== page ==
Change search
CiteExportLink to record
Permanent link

Direct link
Cite
Citation style
  • apa
  • harvard1
  • ieee
  • modern-language-association-8th-edition
  • vancouver
  • Other style
More styles
Language
  • de-DE
  • en-GB
  • en-US
  • fi-FI
  • nn-NO
  • nn-NB
  • sv-SE
  • Other locale
More languages
Output format
  • html
  • text
  • asciidoc
  • rtf
Computational design of a Diels-Alderase from a thermophilic esterase: the importance of dynamics
KTH, School of Chemical Science and Engineering (CHE), Chemistry, Applied Physical Chemistry. (Brinck)
KTH, School of Chemical Science and Engineering (CHE), Chemistry, Applied Physical Chemistry. (Brinck)
Cambridge Crystallographic Data Centre.
Cambridge Crystallographic Data Centre.
Show others and affiliations
2012 (English)In: Journal of Computer-Aided Molecular Design, ISSN 0920-654X, E-ISSN 1573-4951, Vol. 26, no 9, 1079-1095 p.Article in journal (Refereed) Published
Abstract [en]

A novel computational Diels-Alderase design, based on a relatively rare form of carboxylesterase from Geobacillus stearothermophilus, is presented and theoretically evaluated. The structure was found by mining the PDB for a suitable oxyanion hole-containing structure, followed by a combinatorial approach to find suitable substrates and rational mutations. Four lead designs were selected and thoroughly modeled to obtain realistic estimates of substrate binding and prearrangement. Molecular dynamics simulations and DFT calculations were used to optimize and estimate binding affinity and activation energies. A large quantum chemical model was used to capture the salient interactions in the crucial transition state (TS). Our quantitative estimation of kinetic parameters was validated against four experimentally characterized Diels-Alderases with good results. The final designs in this work are predicted to have rate enhancements of a parts per thousand 10(3)-10(6) and high predicted proficiencies. This work emphasizes the importance of considering protein dynamics in the design approach, and provides a quantitative estimate of the how the TS stabilization observed in most de novo and redesigned enzymes is decreased compared to a minimal, 'ideal' model. The presented design is highly interesting for further optimization and applications since it is based on a thermophilic enzyme (T (opt) = 70 A degrees C).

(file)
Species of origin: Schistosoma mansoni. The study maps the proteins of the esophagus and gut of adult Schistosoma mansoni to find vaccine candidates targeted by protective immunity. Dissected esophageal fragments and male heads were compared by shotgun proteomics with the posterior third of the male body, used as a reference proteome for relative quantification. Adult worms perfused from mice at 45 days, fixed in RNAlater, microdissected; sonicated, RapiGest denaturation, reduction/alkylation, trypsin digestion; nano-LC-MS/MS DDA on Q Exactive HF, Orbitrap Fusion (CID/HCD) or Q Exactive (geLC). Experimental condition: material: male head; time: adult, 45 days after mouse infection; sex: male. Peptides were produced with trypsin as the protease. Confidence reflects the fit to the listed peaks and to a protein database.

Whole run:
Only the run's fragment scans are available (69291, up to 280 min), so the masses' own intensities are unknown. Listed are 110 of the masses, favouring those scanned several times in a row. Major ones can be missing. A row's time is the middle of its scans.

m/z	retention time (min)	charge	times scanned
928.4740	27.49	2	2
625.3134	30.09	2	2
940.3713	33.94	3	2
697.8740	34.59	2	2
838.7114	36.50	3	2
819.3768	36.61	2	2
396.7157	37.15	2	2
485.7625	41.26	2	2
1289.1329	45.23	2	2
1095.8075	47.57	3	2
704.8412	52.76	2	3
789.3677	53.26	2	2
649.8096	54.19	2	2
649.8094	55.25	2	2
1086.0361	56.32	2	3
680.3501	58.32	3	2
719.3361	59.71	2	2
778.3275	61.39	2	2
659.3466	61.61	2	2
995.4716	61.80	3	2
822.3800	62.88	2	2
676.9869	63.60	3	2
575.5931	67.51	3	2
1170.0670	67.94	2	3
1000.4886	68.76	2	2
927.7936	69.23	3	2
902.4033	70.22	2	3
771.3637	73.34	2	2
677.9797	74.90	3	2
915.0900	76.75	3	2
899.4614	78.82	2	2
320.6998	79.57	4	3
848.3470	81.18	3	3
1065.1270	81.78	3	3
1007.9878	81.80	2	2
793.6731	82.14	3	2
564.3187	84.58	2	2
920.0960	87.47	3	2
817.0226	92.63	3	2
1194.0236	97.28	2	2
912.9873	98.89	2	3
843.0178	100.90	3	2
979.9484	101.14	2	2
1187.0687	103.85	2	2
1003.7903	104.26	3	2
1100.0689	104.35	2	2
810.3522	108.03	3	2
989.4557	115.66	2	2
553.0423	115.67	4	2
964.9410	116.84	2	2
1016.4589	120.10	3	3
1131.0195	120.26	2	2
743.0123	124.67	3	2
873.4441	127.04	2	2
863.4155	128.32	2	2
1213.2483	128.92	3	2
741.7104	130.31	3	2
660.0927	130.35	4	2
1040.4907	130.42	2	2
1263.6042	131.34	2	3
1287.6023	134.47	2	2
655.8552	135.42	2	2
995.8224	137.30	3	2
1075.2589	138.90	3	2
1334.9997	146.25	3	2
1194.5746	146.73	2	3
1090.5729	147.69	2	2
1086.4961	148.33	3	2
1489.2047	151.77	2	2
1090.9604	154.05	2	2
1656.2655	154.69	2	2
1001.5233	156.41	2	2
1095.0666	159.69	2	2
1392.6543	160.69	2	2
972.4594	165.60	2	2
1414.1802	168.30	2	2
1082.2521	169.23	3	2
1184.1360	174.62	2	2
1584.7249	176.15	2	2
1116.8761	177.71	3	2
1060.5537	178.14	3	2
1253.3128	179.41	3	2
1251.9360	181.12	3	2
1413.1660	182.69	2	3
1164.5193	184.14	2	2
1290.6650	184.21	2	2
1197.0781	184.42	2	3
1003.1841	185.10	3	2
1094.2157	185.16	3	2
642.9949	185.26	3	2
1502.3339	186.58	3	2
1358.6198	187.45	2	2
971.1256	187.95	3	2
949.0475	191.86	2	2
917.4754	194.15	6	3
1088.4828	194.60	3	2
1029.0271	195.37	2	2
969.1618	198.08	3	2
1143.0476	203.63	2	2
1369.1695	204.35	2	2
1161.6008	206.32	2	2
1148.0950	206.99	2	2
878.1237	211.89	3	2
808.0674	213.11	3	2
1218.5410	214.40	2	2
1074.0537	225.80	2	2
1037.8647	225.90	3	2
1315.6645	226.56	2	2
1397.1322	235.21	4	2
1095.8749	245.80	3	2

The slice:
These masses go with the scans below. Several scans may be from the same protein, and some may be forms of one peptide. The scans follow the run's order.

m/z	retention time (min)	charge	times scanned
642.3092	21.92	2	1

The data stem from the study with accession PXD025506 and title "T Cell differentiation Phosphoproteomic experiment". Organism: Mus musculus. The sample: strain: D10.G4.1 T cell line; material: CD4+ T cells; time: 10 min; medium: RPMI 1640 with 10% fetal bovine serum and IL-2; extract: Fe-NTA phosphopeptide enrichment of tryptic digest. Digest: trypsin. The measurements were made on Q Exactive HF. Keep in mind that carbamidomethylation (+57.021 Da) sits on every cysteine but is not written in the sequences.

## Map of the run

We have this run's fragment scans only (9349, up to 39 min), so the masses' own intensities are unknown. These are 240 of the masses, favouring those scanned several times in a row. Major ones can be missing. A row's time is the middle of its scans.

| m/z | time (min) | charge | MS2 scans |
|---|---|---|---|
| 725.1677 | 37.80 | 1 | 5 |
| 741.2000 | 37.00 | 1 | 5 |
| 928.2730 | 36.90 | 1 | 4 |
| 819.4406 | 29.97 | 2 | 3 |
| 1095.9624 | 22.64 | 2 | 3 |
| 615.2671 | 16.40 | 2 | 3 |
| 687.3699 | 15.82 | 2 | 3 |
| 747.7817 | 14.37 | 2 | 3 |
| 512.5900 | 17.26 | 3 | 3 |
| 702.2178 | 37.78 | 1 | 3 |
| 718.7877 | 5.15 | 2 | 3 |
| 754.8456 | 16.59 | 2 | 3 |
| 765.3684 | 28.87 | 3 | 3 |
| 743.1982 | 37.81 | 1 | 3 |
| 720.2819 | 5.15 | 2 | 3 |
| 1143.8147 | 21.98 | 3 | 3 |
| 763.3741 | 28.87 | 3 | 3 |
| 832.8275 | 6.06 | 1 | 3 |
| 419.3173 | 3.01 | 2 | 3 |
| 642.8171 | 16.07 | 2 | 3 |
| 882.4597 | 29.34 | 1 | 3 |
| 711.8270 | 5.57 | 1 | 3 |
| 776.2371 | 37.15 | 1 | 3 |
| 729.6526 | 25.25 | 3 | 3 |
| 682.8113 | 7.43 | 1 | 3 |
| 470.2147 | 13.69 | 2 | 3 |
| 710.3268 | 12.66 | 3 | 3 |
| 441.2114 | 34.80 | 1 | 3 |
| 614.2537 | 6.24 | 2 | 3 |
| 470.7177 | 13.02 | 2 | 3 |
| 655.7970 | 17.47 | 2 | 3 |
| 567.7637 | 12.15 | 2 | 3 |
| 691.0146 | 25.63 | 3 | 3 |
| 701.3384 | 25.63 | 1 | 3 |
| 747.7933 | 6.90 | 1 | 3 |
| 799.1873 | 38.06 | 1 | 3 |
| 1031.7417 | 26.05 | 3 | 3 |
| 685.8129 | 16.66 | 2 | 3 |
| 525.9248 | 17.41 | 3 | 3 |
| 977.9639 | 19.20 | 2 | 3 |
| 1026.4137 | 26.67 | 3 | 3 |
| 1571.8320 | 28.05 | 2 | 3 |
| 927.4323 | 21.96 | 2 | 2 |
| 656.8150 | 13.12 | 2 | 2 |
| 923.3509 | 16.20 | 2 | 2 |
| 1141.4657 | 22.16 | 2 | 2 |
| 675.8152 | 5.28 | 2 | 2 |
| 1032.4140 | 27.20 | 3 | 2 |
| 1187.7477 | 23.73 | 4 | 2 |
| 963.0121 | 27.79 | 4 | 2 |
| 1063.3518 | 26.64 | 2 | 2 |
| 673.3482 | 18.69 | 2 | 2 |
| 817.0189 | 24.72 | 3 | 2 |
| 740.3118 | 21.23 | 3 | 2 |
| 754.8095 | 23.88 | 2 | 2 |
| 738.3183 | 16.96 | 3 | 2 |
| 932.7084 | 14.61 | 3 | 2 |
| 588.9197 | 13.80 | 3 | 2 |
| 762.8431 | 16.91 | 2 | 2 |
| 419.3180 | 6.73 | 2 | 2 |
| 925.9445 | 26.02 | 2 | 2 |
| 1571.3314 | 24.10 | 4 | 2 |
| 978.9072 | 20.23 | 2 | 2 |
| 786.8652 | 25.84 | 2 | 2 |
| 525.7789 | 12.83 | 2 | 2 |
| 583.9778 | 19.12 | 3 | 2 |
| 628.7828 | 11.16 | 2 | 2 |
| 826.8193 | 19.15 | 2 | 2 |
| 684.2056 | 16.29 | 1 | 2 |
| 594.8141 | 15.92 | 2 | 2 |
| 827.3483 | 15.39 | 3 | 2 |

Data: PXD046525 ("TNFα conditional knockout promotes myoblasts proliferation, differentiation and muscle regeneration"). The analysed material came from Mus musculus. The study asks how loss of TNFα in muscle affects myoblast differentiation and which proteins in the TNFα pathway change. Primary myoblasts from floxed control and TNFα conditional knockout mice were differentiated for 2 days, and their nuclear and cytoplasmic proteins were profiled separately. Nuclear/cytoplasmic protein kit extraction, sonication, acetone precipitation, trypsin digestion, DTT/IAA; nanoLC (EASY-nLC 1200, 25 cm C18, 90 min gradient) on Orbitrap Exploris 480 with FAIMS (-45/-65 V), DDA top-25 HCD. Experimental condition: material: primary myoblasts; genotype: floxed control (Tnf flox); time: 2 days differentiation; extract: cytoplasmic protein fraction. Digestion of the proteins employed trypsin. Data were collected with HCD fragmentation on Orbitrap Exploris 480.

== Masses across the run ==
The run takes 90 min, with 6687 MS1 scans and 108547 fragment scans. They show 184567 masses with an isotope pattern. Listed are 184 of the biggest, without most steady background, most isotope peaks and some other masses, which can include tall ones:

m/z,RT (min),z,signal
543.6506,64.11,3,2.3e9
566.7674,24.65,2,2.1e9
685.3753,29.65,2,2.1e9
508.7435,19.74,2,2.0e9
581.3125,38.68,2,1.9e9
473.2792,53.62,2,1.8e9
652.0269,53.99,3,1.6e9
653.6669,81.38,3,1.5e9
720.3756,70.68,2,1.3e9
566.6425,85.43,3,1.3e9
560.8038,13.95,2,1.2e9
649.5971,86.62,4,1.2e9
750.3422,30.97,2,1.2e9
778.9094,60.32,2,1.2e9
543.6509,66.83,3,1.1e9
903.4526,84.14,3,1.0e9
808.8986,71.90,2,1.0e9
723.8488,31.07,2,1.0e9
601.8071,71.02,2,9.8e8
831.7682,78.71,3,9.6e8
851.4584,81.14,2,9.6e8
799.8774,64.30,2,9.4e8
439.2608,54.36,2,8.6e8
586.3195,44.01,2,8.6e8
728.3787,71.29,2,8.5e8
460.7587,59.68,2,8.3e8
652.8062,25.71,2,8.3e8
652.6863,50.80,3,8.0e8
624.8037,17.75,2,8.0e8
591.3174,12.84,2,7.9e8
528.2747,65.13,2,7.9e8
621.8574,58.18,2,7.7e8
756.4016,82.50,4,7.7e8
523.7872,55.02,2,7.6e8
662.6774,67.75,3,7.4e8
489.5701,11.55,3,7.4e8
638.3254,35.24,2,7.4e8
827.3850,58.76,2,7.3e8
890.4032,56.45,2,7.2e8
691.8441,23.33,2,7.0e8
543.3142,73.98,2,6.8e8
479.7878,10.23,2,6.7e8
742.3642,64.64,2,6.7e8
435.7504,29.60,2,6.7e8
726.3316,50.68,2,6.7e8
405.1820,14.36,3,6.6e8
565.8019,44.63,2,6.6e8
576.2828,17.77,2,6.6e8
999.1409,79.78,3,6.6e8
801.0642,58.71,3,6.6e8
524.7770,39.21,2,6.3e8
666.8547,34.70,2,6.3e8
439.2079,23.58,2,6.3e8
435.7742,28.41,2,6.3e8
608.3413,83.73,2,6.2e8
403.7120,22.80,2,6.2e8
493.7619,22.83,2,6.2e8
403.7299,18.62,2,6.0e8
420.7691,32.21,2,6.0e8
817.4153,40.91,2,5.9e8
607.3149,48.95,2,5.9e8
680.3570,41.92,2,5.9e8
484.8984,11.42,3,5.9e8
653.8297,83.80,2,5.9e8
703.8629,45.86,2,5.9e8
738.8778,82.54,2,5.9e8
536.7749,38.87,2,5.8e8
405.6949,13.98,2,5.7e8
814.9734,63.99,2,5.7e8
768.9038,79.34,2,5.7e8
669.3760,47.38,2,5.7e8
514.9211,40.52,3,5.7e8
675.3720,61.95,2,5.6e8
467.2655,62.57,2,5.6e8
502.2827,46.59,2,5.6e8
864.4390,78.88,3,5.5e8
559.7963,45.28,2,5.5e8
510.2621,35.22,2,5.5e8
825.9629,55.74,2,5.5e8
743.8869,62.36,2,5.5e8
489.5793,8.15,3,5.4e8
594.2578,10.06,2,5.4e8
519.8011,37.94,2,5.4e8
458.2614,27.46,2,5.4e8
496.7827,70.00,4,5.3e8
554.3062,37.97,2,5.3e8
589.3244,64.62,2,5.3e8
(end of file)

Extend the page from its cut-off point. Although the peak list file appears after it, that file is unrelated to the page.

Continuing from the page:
Place, publisher, year, edition, pages
2012. Vol. 26, no 9, 1079-1095 p.
Keyword [en]
Diels-Alder, Computational enzyme design, DFT, Molecular dynamics
National Category
Theoretical Chemistry
Identifiers
URN: urn:nbn:se:kth:diva-101711DOI: 10.1007/s10822-012-9601-yISI: 000310089500009Scopus ID: 2-s2.0-84869507791OAI: oai:DiVA.org:kth-101711DiVA: diva2:548773
Funder
Swedish Research Council
Note

QC 20121206

Available from: 2012-08-31 Created: 2012-08-31 Last updated: 2017-12-07Bibliographically approved
In thesis
1. Computational Studies and Design of Biomolecular Diels-Alder Catalysis
Open this publication in new window or tab >>Computational Studies and Design of Biomolecular Diels-Alder Catalysis
2012 (English)Doctoral thesis, comprehensive summary (Other academic)
Abstract [en]

The Diels-Alder reaction is one of the most powerful synthetic tools in organic chemistry, and asymmetric Diels-Alder catalysis allows for rapid construction of chiral carbon scaffolds. For this reason, considerable effort has been invested in developing efficient and stereoselective organo- and biocatalysts. However, Diels-Alder is a virtually unknown reaction in Nature, and to engineer an enzyme into a Diels-Alderase is therefore a challenging task. Despite several successful designs of catalytic antibodies since the 1980’s, their catalytic activities have remained low, and no true artificial ’Diels-Alderase’ enzyme was reported before 2010.